We’ve been talking a lot about the science
of how things move — you throw a ball in the air, and there are ways to predict exactly how it will fall. But there’s something we’ve been leaving
out: forces, and why they make things accelerate. And for that, we’re going to turn to a physicist
you’ve probably heard of: Isaac Newton. With his three laws, published in 1687 in his book
Principia, Newton outlined his understanding of motion — and a lot of his ideas were
totally new. Today, more than 300 years later, if you’re
trying to describe the effects of forces on just about any everyday object — a box on
the ground, a reindeer pulling a sleigh, or an elevator taking you up to your apartment
— then you’re going to want to use Newton’s Laws. And yes. I’ll explain the reindeer thing
in a minute. [Theme Music] Newton’s first law is all about inertia,
which is basically an object’s tendency to keep doing what it’s doing. It’s often stated as: “An object in motion
will remain in motion, and an object at rest will remain at rest, unless acted upon by
a force.” Which is just another way of saying that,
to change the way something moves — to give it ACCELERATION — you need a net force. So, how do we measure inertia? Well, the most important thing to know is
mass. Say you have two balls that are the same size, but one is an inflatable beach
ball and the other is a bowling ball. The bowling ball is going to be harder to
move, and harder to stop once it’s moving. It has more inertia because it has more mass. Makes sense, right? More mass means more STUFF,
with a tendency to keep doing what it was doing before your force came along, and interrupted
it. And this idea connects nicely to Newton’s
second law: net force is equal to mass x acceleration. Or, as an equation, F(net)=ma. It’s important to remember that we’re
talking about NET force here — the amount of force left over, once you’ve added together
all the forces that might cancel each other out. Let’s say you have a hockey puck sitting on a perfectly
frictionless ice rink. And I know ice isn’t perfectly frictionless but stick with it.
If you’re pushing the puck along with a stick, that’s a force on it – that
isn’t being canceled out by anything else. So the puck is experiencing acceleration. But when the puck is just sitting still, or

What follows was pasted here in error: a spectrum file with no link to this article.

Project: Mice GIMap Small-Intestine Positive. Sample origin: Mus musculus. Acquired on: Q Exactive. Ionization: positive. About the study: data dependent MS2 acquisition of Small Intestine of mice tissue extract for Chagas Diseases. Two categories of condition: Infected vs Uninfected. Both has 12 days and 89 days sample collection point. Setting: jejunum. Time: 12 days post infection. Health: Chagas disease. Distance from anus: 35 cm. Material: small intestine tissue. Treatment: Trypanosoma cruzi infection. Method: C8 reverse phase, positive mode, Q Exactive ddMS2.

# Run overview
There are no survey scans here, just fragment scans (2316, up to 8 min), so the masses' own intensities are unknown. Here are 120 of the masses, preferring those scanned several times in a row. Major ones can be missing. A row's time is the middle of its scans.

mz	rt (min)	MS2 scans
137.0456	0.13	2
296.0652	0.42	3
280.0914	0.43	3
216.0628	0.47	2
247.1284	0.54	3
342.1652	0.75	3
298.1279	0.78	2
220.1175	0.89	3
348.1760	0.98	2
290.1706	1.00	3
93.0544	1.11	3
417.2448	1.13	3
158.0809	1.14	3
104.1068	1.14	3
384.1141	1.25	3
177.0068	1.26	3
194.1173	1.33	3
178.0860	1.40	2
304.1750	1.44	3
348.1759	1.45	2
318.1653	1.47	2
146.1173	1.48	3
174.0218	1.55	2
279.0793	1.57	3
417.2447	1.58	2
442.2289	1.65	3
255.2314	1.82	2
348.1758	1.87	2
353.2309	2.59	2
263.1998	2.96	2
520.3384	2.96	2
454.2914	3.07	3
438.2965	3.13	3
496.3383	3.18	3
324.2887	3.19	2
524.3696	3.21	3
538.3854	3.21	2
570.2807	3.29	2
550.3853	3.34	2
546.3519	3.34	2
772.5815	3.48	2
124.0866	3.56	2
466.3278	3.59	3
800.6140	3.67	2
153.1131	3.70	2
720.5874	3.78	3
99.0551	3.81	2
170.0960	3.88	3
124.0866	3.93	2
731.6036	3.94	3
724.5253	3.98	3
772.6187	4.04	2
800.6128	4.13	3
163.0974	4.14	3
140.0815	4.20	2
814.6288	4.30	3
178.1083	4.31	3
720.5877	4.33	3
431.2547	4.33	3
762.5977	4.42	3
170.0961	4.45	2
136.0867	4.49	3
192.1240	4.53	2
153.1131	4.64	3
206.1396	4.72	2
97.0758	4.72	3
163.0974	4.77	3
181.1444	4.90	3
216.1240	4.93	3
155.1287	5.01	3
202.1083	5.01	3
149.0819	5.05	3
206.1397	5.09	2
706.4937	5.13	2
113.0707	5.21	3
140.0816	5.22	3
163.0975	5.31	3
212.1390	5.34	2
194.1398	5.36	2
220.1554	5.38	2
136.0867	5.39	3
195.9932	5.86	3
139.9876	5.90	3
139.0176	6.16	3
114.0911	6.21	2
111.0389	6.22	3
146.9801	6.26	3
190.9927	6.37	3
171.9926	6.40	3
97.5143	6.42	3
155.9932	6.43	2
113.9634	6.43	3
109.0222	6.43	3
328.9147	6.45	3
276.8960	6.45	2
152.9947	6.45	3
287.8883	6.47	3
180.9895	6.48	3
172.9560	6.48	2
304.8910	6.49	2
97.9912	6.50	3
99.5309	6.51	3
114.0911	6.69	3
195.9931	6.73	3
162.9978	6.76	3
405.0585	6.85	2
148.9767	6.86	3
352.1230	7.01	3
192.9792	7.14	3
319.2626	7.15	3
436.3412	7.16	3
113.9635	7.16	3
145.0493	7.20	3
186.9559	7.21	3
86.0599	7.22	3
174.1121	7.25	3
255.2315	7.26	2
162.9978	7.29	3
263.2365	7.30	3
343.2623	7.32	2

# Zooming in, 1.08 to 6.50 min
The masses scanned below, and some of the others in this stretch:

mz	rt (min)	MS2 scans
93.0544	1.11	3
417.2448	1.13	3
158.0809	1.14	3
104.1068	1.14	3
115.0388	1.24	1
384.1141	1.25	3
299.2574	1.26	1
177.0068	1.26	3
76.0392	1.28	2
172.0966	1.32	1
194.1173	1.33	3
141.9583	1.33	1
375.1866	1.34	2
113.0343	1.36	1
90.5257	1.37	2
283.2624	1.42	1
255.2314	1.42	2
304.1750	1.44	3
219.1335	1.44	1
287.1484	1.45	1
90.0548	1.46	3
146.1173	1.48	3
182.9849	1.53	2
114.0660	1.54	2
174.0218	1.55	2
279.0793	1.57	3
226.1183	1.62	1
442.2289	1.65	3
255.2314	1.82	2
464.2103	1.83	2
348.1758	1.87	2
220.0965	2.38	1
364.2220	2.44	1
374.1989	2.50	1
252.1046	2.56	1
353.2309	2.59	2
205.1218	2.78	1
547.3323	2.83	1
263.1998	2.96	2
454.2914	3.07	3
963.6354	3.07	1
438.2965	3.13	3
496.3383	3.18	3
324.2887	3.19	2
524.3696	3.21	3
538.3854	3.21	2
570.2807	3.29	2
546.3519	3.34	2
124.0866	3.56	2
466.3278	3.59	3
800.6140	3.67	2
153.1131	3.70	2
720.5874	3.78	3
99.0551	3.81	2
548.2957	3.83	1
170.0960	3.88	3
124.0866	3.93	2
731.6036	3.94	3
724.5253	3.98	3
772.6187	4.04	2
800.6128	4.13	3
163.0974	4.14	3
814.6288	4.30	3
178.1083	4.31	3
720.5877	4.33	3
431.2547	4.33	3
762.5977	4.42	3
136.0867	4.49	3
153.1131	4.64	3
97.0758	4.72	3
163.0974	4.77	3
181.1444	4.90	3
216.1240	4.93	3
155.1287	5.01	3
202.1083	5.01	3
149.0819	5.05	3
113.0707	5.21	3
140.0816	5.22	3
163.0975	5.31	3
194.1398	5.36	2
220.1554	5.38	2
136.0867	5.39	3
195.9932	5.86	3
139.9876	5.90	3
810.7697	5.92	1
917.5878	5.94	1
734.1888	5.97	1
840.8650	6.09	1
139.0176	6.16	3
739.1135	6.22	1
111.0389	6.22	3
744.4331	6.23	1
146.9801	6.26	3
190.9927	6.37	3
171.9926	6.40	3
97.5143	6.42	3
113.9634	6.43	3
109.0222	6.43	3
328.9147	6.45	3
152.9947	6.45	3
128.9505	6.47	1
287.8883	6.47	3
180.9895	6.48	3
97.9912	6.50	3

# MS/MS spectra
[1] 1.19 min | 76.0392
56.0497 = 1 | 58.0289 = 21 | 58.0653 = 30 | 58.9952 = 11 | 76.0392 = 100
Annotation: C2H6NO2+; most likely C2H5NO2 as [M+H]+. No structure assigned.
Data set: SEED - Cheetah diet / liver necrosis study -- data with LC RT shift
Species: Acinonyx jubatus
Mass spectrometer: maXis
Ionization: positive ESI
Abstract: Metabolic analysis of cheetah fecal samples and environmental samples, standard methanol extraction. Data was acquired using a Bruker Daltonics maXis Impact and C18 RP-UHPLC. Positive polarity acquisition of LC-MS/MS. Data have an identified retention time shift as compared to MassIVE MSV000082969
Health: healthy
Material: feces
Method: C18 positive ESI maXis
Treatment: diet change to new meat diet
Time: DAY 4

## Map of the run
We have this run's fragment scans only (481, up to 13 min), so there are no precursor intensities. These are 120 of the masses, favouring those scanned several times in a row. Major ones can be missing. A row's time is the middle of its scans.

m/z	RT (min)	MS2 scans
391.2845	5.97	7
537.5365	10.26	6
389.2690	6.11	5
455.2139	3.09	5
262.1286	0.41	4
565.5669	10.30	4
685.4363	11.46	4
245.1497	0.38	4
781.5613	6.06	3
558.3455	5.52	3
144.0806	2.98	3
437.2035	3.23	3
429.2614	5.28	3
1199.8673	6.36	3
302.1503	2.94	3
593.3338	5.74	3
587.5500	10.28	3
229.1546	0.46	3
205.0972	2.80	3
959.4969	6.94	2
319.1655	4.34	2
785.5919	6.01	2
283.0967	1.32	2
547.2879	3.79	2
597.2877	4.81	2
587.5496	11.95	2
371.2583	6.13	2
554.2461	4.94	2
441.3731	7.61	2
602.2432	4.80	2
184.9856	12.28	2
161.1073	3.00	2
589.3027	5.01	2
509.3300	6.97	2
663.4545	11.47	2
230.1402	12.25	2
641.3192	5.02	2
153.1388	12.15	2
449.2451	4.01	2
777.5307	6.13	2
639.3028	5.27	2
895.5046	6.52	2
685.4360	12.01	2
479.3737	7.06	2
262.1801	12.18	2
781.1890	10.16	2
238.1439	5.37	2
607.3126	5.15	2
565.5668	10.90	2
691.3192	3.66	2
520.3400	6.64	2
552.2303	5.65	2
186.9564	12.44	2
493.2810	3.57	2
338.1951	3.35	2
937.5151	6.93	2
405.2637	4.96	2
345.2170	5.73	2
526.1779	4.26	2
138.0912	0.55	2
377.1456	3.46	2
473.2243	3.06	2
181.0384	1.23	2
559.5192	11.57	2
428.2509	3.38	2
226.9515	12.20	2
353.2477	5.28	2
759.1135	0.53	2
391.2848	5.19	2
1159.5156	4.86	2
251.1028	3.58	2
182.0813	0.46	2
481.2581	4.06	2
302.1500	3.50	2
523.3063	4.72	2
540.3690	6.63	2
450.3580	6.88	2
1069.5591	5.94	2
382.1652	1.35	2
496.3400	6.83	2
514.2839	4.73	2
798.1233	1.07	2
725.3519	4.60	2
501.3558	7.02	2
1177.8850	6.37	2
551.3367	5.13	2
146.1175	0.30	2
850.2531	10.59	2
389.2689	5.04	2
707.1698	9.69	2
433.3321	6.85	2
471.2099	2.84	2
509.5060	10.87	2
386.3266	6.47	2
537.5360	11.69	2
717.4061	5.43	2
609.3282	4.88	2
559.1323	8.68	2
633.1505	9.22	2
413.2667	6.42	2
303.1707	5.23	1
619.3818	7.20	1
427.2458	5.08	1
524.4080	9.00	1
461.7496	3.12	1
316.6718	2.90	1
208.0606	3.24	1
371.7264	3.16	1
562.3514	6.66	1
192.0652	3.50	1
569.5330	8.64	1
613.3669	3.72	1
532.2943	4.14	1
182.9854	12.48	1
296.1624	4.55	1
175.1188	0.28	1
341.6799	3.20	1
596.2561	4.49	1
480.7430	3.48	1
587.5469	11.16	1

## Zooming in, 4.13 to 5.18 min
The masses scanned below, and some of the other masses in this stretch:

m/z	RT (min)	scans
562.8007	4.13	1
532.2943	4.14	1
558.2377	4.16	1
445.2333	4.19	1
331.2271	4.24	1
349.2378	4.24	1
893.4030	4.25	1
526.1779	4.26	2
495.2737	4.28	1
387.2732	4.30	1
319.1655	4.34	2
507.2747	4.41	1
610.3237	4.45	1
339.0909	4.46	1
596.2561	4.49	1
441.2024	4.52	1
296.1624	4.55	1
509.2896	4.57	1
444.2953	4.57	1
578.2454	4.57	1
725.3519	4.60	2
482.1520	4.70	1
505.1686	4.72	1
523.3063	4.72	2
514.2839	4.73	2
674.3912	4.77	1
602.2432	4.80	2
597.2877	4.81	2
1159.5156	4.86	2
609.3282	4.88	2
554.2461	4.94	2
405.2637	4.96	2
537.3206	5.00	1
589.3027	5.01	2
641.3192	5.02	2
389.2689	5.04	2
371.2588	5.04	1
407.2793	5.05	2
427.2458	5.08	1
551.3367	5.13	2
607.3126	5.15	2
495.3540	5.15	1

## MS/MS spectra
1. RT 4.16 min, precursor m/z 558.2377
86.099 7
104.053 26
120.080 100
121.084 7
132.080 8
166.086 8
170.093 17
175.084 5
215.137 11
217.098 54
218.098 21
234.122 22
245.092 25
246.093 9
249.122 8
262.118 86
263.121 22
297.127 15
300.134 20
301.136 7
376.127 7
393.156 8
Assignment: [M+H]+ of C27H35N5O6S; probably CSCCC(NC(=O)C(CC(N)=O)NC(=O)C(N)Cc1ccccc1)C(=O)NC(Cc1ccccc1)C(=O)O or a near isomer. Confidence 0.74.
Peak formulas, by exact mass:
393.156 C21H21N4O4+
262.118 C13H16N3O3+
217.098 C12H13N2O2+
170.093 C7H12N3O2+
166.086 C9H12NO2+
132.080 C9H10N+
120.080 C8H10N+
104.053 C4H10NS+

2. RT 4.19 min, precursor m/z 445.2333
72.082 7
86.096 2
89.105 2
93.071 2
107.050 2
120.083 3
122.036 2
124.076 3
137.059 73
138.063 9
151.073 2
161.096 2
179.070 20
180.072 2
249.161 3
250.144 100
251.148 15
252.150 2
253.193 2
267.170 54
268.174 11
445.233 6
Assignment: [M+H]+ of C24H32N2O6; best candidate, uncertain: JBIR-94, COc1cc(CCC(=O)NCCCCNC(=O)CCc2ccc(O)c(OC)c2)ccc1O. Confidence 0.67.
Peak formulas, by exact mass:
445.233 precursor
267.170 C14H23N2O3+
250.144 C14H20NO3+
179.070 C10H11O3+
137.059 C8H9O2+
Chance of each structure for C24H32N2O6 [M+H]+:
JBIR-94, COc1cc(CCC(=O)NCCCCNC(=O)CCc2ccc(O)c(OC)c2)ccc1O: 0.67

even when it’s sliding across the ice after you’ve pushed it, then all the forces are
balanced out. That’s what’s known as equilibrium. An object that’s in equilibrium can still be MOVING, like the sliding puck, but its VELOCITY won’t be changing. It’s when the forces get UNbalanced, that
you start to see the exciting stuff happen. And probably the most common case of a net
force making something move is the gravitational force. Say you throw a 5 kg ball straight up in the
air — and then, yknow, get out of the way, because that could really hurt if it hits
you… But the force of gravity is pulling down on the ball, which is accelerating downward at a rate of 9.81 m/s^2. So the net force is equal to m a, but the
only force acting here is gravity. This means that, if we could measure the acceleration of the ball, we’d be able to calculate the force of gravity. And we CAN measure the acceleration — it’s
9.81 m/s^2, the value we’ve been calling small g. So the force of gravity on the ball must be 5 kg,
which is the mass of the ball… times small g which comes to 49.05 kilograms
times meters per second squared! We use this equation for gravity so much
that it’s often just written as F(g)=mg. That’s how you determine the force of
gravity, otherwise known as weight. Now, those units can be a bit of a mouthful,
so we just call them Newtons. That’s right! We measure weight in Newtons,
in honor of Sir Isaac, and NOT kilograms! Kilograms are a measure of mass! But gravity often isn’t the only force
acting on the object. So when we’re trying to calculate a NET force, we usually have to take into account more than just gravity. This is where we get into one of the forces that tends to show up a lot, which is explained by Newton’s third law. You probably know this law as “for every
action, there’s an equal but opposite reaction.” Which just means that if you exert a force
on an object, it exerts an equal force back on you. And that’s what we call the normal force. “Normal” in this instance means “perpendicular”,
and the normal force is always perpendicular to whatever surface your object is resting
on. At least, it is when you’re pushing on something
big, and macroscopic, like a table. If you put a book down on a table, the normal
force is pushing — and therefore pointing — up. But if you put it on a ramp, then the normal
force is pointing perpendicular to the ramp. Now, the normal force isn’t like most other forces.
It’s special, because it changes its magnitude. Say you have a piece of aluminum foil stretched